The best sunscreen

Daily use of a good sunscreen will fend off sunburns today, and help prevent the damage that leads to prematurely aged skin later on in life.
We primarily recommend mineral-based sunscreens from All Good, La-Roche Posay, and Raw Elements, but for those looking for a chemical-based one, we recommend Coppertone Ultraguard SPF 70.
Check out our other guides on the best facial sunscreen and best sport sunscreen.

Growing up in Southern California, summertime meant heading to the beach or swimming pool, a bottle of what was then labeled “tanning oil” in hand. SPF wasn’t a thing back then. In fact, I often slathered mineral oil on my skin to increase the tanning effects. Of course, I paid a price for that youthful foolishness with sunburns back then, and today, in freckled patches of sun damage along with a greatly increased risk of skin cancer.

Knowledge of the powerful and dangerous effects of the sun’s ultraviolet rays has come a long way in the decades since my fruitless attempts at tanning. Today, it’s well understood that excessive sun exposure damages skin both on the surface and deep beneath the epidermis, and that damage is cumulative throughout your lifetime. That’s why you need to use sunscreen if not daily, then at least when you’ll be out in the sun for hours.

After all, no one wants their summer vacation spoiled by a painful sunburn — and certainly, no one wants to hear bad news from their dermatologist. So slather on one of the following skin-saving products and enjoy your fun in the sun, but remember — once your skin starts to turn pink, the damage has already been done.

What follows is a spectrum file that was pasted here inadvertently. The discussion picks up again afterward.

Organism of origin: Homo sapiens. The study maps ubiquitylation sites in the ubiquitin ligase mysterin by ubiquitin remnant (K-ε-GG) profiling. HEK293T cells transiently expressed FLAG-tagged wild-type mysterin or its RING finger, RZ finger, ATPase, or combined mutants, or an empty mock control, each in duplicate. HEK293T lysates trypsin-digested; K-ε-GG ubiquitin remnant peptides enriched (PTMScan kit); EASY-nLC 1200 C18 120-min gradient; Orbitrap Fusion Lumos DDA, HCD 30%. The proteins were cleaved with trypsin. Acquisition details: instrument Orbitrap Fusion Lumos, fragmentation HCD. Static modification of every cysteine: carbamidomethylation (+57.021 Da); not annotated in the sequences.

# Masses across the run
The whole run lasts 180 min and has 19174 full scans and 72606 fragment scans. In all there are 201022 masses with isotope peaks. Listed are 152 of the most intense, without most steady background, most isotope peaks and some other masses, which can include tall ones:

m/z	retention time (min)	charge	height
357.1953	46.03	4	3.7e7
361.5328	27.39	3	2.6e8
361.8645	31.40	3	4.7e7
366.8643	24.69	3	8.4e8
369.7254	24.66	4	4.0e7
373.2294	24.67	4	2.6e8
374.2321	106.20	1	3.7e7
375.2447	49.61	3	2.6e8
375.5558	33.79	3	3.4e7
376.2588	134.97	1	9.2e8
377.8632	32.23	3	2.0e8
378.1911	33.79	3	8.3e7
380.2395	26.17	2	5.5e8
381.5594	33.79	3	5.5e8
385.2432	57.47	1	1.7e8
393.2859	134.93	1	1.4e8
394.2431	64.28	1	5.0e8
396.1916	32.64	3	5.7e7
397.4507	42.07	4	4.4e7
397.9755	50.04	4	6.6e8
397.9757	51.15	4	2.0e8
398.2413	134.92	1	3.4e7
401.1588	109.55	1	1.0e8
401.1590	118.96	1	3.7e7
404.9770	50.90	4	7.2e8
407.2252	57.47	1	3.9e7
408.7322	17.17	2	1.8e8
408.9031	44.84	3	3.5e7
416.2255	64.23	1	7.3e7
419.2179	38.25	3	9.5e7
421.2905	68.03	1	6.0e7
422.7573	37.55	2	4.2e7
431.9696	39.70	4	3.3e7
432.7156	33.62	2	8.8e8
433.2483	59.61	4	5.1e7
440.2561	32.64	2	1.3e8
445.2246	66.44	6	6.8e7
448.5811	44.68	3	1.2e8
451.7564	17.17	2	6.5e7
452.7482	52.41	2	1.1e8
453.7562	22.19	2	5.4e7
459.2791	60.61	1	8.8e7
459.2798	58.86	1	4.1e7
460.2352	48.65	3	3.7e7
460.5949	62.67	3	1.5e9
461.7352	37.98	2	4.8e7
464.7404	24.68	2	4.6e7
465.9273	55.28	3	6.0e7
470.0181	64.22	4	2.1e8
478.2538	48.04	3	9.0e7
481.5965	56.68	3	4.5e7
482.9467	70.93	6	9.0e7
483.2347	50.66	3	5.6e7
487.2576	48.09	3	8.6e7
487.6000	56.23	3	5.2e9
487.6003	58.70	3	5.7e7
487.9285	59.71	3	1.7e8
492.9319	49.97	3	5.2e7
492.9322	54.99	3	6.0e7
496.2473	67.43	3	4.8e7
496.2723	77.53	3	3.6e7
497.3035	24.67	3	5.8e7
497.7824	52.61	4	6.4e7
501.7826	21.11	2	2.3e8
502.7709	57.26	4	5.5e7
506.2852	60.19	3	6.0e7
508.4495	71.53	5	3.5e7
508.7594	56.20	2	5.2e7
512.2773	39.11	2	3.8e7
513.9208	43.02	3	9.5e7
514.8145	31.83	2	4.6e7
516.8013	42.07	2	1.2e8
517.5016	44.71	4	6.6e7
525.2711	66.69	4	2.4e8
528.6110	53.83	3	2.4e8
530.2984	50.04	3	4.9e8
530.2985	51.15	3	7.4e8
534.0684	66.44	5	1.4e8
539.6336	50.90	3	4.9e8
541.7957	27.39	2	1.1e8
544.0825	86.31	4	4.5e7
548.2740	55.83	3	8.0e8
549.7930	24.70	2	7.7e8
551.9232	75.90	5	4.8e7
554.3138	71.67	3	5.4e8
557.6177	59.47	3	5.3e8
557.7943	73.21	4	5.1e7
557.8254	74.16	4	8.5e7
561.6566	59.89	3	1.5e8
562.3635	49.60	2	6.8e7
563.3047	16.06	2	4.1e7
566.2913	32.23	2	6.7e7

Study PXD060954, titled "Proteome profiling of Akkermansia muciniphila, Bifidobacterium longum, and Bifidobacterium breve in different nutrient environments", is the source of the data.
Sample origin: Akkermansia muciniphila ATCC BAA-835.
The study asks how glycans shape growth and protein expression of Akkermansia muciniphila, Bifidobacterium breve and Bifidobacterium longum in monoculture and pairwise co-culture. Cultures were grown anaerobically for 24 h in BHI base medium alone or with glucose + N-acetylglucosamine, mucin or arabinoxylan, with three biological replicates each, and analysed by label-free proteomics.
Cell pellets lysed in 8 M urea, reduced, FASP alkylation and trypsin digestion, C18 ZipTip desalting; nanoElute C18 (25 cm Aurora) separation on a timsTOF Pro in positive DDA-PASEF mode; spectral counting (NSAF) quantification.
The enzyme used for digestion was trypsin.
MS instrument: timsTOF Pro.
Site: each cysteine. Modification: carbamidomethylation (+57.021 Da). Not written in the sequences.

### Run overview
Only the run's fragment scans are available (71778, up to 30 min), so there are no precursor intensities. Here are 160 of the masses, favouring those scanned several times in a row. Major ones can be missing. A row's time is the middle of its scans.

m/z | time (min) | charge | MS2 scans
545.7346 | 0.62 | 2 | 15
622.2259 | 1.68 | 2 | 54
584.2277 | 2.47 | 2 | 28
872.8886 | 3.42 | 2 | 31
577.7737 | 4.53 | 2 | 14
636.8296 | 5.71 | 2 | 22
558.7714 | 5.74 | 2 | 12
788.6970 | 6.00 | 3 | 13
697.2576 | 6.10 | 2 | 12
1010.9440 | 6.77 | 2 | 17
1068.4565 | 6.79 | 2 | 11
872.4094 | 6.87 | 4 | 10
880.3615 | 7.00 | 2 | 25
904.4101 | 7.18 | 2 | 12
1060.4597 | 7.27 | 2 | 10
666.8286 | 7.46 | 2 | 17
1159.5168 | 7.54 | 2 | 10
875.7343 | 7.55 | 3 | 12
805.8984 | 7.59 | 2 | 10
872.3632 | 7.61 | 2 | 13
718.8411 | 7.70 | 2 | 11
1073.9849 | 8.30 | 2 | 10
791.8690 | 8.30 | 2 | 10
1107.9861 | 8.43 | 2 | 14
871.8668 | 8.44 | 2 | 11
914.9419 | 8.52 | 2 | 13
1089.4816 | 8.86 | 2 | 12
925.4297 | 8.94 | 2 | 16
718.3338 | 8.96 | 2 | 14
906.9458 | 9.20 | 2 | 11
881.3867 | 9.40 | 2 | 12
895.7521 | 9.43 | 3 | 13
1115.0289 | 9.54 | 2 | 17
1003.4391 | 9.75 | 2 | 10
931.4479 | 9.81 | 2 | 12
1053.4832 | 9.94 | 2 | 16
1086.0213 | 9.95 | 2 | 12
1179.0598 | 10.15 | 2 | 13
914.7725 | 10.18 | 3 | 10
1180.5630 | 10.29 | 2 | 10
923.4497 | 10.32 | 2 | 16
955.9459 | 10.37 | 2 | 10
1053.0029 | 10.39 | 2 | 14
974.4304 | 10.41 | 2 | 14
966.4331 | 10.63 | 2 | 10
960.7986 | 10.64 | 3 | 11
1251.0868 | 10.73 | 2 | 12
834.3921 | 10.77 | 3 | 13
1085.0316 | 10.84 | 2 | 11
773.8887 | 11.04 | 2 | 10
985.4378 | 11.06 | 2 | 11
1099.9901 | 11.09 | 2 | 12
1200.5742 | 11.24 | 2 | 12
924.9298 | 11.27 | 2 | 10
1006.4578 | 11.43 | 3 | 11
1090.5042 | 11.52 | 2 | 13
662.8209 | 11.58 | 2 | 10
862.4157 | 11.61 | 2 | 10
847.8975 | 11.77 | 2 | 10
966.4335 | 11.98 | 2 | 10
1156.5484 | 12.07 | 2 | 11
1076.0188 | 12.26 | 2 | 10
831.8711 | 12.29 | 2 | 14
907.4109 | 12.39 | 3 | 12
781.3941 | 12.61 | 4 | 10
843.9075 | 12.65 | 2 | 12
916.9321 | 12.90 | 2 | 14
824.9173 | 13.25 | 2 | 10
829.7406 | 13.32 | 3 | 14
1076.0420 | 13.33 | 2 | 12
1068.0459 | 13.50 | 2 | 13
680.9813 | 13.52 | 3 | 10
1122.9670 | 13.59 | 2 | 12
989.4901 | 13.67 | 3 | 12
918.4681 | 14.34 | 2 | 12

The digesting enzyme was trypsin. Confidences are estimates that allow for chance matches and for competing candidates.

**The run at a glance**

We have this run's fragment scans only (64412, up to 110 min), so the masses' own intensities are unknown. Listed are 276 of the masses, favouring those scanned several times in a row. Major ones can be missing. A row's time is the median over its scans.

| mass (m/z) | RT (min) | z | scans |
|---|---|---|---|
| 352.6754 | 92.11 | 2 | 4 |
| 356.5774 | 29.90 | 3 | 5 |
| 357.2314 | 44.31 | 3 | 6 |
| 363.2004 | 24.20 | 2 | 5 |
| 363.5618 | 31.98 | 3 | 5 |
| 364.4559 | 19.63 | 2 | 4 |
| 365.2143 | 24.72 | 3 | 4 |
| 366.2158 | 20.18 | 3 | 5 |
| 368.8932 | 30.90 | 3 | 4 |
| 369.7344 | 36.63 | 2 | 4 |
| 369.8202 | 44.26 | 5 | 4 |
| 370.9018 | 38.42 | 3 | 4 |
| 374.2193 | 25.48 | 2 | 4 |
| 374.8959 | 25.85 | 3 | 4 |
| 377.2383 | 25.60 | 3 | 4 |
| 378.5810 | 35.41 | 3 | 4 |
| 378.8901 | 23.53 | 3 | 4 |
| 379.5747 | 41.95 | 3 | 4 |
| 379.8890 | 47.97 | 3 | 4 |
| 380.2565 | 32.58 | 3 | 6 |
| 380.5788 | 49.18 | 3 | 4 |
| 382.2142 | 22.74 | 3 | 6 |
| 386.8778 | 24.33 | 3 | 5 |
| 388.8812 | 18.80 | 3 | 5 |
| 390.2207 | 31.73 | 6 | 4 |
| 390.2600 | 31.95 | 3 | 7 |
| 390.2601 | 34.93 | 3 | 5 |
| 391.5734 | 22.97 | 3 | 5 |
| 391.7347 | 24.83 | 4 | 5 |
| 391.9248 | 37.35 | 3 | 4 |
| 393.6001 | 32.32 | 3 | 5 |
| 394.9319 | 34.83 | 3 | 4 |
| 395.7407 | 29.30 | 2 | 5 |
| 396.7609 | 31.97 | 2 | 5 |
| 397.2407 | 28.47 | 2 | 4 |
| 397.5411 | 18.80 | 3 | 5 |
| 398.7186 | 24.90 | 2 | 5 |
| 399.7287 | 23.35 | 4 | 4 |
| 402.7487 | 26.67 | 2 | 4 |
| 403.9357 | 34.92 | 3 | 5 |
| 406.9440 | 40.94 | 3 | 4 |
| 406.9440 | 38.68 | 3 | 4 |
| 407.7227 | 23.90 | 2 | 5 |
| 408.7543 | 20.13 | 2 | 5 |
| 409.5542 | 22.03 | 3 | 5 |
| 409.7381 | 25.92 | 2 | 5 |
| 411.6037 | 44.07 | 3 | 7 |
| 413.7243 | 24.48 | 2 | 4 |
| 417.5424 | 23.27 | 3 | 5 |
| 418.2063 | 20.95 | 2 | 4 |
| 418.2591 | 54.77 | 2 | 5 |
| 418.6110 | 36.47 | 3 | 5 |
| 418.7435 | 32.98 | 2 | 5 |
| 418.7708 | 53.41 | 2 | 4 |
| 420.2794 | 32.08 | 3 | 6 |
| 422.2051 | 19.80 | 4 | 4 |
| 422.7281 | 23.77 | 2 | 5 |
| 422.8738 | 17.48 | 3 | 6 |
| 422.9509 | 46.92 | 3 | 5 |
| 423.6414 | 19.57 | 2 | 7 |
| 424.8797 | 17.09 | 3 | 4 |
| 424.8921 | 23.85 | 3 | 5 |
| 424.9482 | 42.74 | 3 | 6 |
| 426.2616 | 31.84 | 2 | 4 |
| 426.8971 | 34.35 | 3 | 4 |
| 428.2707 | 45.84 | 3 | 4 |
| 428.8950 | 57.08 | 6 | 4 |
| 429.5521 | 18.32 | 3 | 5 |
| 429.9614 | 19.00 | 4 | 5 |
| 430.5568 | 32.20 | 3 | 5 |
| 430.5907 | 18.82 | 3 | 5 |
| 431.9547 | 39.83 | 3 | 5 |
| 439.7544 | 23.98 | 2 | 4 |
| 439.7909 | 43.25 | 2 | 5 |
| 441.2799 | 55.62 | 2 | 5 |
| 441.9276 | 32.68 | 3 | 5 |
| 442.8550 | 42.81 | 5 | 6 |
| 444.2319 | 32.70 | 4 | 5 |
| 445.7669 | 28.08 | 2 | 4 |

Understanding ultraviolet rays: UVA and UVB

There are two types of UV light that contribute to the risk of skin cancer: Ultraviolet A (UVA), which has a longer wavelength and is associated with skin aging, and Ultraviolet B (UVB), which has a shorter wavelength and is associated with skin burning. Here are a few more important facts (although, for the full rundown, you should check out The American Cancer Society’s website):


These rays are connected to the “broad spectrum protection” you see on sunscreens.
While UVA rays are less intense than UVB rays, they penetrate your skin more deeply. Basically, exposure to UVA rays can cause genetic damage to cells in the top layer of your skin, where most skin …read more

Source:: Business Insider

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